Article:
Hugh Martin: I was lucky with Harold, he came to my apartment and sang the whole score....And when I returned from Hollywood, I called Harold and I told him that I had fought with Judy. And he said, 'Why?' And I said because she belted 'The Man that Got Away' and I didn't think it should be belted. And he said, 'You're absolutely right. It should not be, it should be contemplative...and should be very introverted, and low key, after hours kind of thing' So I felt vindicated that Harold thought I was right [or so he told you...snarky snark snark]
All the principles in "Shall We Dance" were deceased by the time the dvd commentary was recorded and it seems Mr Martin was chosen in a 6 degrees separation from Kevin Bacon logic. The Gershwins wrote the music for "Shall We Dance". Ira wrote lyrics for "A Star Is Born", and Mr Martin worked on a "A Star Is Born" with Ira.
Counter Counter Point: Production Assistant Gene Allen POV:
Glazier "begs the question", as lawyers would say, stuffing quite a bit of expository into his interrogatory, but the production assistant, Gene Allen, still manages to wander off script and not offer very many specific insights into Miss Garland's performance except that she made the camera grips' jobs challenging:
Richard Glazier: Talk a little bit about "The Man that Got Away" which is of course one of Judy's iconic numbers in her entire career and I understand that the scene was shot three different times with Judy wearing three different outfits and the camera work was done three completely different ways and the set design was even different...ah could you comment on that a little bit?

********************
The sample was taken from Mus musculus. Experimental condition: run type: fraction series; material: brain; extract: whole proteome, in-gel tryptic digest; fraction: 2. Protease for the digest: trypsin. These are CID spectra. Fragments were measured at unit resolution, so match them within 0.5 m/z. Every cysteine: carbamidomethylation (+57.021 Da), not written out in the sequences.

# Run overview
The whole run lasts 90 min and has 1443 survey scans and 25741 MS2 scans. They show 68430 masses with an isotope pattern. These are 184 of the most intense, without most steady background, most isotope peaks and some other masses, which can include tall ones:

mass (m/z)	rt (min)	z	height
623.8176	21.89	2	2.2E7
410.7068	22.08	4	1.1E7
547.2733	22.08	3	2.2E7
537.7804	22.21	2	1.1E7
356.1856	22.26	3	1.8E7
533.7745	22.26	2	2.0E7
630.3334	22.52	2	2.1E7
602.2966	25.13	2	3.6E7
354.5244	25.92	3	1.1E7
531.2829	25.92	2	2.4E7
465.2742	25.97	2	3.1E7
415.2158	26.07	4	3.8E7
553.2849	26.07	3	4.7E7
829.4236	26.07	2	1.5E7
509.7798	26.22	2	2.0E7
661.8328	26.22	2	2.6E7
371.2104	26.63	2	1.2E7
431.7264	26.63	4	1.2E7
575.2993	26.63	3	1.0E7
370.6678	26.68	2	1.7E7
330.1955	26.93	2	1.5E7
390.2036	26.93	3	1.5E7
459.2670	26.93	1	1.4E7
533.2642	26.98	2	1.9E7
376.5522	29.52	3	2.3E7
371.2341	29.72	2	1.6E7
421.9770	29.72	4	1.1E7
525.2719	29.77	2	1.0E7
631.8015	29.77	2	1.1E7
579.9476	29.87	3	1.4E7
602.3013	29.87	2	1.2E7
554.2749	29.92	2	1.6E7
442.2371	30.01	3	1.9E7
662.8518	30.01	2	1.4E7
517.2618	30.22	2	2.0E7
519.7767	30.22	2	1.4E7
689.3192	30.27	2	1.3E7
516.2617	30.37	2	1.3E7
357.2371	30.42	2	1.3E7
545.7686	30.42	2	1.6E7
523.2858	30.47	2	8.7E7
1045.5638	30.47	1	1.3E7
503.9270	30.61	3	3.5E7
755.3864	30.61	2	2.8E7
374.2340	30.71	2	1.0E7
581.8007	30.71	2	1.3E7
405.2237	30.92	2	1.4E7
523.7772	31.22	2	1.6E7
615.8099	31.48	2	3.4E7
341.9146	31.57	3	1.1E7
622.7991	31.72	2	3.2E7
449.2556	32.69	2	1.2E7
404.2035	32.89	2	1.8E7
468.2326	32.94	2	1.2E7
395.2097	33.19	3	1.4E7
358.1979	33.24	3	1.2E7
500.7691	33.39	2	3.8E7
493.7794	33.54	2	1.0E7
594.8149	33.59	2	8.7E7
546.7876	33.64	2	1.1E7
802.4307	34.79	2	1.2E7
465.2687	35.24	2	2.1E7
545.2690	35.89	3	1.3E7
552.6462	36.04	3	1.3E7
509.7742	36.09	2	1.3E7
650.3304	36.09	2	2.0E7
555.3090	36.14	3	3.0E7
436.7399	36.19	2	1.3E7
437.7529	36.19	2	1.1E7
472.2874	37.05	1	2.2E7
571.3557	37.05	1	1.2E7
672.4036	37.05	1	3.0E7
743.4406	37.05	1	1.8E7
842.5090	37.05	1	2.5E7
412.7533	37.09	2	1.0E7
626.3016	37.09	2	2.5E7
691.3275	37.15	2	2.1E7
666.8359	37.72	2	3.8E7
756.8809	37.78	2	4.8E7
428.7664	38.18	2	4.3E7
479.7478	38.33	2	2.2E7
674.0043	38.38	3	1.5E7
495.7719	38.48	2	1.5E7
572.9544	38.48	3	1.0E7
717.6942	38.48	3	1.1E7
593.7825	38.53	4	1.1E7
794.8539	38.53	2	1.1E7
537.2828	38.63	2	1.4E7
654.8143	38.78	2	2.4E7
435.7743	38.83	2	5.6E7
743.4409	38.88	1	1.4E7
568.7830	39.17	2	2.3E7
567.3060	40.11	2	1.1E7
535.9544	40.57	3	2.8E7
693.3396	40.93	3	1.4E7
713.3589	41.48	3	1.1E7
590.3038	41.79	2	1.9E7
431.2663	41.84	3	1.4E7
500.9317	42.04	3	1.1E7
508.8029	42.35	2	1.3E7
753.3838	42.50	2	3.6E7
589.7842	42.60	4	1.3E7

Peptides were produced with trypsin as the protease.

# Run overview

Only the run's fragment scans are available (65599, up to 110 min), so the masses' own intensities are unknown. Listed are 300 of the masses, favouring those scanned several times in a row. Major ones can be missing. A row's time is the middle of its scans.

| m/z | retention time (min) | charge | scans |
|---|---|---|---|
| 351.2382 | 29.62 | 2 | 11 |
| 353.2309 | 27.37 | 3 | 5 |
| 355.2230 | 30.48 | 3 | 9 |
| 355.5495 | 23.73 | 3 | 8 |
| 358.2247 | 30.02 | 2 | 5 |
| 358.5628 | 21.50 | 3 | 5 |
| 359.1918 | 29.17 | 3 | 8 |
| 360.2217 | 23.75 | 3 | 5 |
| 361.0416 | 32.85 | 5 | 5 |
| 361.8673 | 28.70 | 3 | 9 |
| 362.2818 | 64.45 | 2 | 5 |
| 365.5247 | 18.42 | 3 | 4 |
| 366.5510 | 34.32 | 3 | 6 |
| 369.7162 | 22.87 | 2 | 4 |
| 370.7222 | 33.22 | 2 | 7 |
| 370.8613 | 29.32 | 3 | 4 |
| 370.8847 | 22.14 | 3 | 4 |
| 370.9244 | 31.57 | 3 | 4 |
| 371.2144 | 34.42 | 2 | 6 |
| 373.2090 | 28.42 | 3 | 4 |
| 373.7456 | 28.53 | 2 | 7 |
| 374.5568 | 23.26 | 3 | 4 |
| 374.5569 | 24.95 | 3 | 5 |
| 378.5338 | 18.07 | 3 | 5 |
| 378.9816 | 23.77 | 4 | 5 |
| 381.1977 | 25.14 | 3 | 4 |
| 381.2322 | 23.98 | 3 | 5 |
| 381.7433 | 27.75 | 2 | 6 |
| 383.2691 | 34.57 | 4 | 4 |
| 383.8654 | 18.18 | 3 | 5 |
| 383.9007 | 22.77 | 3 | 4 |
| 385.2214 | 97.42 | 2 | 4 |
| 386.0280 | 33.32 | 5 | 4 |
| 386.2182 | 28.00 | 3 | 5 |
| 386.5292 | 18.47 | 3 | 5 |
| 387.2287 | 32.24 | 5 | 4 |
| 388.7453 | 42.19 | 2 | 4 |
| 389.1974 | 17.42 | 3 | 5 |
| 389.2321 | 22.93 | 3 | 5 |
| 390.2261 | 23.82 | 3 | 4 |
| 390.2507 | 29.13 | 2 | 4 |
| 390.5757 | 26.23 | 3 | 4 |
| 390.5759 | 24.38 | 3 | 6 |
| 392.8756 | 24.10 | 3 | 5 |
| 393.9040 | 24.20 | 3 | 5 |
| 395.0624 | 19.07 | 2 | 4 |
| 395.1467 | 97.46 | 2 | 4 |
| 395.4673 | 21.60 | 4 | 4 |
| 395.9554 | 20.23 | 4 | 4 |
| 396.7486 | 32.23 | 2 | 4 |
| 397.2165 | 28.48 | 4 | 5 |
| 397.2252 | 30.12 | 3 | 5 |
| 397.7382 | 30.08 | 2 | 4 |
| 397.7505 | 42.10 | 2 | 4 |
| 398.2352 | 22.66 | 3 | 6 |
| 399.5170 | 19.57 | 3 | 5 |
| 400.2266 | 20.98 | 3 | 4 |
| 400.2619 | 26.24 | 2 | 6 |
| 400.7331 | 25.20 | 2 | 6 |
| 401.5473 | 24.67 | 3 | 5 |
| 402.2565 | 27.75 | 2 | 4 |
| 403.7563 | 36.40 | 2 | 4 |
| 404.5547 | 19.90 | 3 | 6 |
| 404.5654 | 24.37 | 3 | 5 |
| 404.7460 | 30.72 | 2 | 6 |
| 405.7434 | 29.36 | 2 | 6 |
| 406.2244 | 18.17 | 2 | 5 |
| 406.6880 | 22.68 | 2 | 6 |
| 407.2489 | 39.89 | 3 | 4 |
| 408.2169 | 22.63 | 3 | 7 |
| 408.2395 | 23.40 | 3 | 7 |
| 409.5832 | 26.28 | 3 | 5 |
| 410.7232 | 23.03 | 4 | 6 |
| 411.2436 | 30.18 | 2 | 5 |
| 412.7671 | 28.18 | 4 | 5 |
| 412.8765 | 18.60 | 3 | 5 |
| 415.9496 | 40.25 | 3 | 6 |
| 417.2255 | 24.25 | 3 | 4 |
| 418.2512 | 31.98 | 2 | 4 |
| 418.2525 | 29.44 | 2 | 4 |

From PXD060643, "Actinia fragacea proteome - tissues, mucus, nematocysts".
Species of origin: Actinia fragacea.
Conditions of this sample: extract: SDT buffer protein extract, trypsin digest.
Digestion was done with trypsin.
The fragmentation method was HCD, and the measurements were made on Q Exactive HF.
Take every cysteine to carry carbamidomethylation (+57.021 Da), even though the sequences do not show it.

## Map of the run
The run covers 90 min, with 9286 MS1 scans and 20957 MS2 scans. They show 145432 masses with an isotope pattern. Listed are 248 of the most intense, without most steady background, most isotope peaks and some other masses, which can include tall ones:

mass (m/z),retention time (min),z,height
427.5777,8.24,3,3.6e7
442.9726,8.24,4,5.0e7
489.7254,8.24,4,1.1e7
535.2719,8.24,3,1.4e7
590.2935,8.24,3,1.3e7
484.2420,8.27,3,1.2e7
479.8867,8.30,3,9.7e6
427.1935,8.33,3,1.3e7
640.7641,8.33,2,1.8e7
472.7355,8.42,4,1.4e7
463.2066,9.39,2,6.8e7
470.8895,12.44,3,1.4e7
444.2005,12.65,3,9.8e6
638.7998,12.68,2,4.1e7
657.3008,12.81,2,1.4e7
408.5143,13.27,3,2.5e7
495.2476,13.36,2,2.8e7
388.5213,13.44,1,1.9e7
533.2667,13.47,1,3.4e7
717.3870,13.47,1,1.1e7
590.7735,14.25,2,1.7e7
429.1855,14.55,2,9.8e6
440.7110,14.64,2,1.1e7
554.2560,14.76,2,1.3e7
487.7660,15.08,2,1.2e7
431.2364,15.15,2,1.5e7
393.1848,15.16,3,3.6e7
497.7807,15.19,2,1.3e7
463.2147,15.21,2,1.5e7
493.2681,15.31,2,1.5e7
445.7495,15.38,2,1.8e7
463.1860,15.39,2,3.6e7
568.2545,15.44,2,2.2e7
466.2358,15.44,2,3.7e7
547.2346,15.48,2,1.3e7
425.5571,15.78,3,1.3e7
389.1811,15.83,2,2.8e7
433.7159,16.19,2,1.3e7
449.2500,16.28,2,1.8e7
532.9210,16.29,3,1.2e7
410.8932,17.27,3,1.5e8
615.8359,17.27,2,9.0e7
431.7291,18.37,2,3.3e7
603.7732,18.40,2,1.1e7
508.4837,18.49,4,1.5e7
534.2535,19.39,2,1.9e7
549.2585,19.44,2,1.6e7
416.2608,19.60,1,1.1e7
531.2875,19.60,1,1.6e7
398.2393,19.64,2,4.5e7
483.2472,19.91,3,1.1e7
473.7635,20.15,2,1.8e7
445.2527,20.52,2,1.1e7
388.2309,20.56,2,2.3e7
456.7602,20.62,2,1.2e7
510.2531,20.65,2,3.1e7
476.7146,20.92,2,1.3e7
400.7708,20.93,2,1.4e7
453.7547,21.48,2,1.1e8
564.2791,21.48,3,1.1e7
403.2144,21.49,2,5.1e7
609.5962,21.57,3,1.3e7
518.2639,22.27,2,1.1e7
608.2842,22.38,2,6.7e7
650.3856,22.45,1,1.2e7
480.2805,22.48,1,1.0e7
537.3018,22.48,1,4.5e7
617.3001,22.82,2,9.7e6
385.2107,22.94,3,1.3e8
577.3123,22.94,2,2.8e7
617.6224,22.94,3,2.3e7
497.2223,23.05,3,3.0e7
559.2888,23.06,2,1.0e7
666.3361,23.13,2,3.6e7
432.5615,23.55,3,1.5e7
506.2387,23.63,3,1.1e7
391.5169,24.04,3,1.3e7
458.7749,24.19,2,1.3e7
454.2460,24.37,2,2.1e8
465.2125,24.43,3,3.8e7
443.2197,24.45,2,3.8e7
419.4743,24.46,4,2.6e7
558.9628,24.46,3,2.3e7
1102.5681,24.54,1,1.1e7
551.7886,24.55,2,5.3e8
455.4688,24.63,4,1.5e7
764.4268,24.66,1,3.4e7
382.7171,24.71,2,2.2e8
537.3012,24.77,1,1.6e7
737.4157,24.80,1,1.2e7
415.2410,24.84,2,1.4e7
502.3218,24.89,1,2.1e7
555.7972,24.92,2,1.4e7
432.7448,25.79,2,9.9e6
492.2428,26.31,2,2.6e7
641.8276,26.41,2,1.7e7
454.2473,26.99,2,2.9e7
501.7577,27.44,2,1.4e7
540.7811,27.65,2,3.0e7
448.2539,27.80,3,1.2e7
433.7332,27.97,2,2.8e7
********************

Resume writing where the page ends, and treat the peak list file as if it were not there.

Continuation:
Gene Allen: Yeah, it was such a key moment that beautiful song ... pull those notes out, you've got a hit. And that's what it was. And it was so much fun to work on it. What Cukor wanted he always liked to do is something new when you've got somebody singing with an orchestra with instruments around. So in that he tried to have the movement always where it would do this [moves hands across screen] I would work with that where the camera is at any given moment and what trombone comes in and what goes around. So we worked that all out. And I always give credit to the grips with the camera dolly. They do two things: they move back and forth and the camera goes up and down. Well, to shoot a number like that with Judy and you never knew what she was going to do [raises arms above head] and suddenly you're in too close or back too far. So we had marks on the stage floor where we had rehearsal, all morning, no shots the first day. And then Judy does it differently...you don't...artists like that don't have a routine...some people know when you just do this I know where I am...with Judy [waves arms around] it was from the heart and soul of whatever she was doing but Cukor only wanted certain things in the film so when you look at the total thing it's sort of a ballet of Judy and the instruments.
How the song finally ended up in the film after all this Sturm und Drang Mishegas:
As a coda, it seems Norman Jewison was able to encourage Judy to sing in an understated manner and keep her acting in frame for her performance in "Judy, Frank, and Dean - The Legendary Concert" @22:40
In case the link breaks:
It's somewhat ironic that Jewison, director of "Fiddler on the Roof" opened the scene with a shot without either a roof or a ceiling.
And proving you can't please everyone: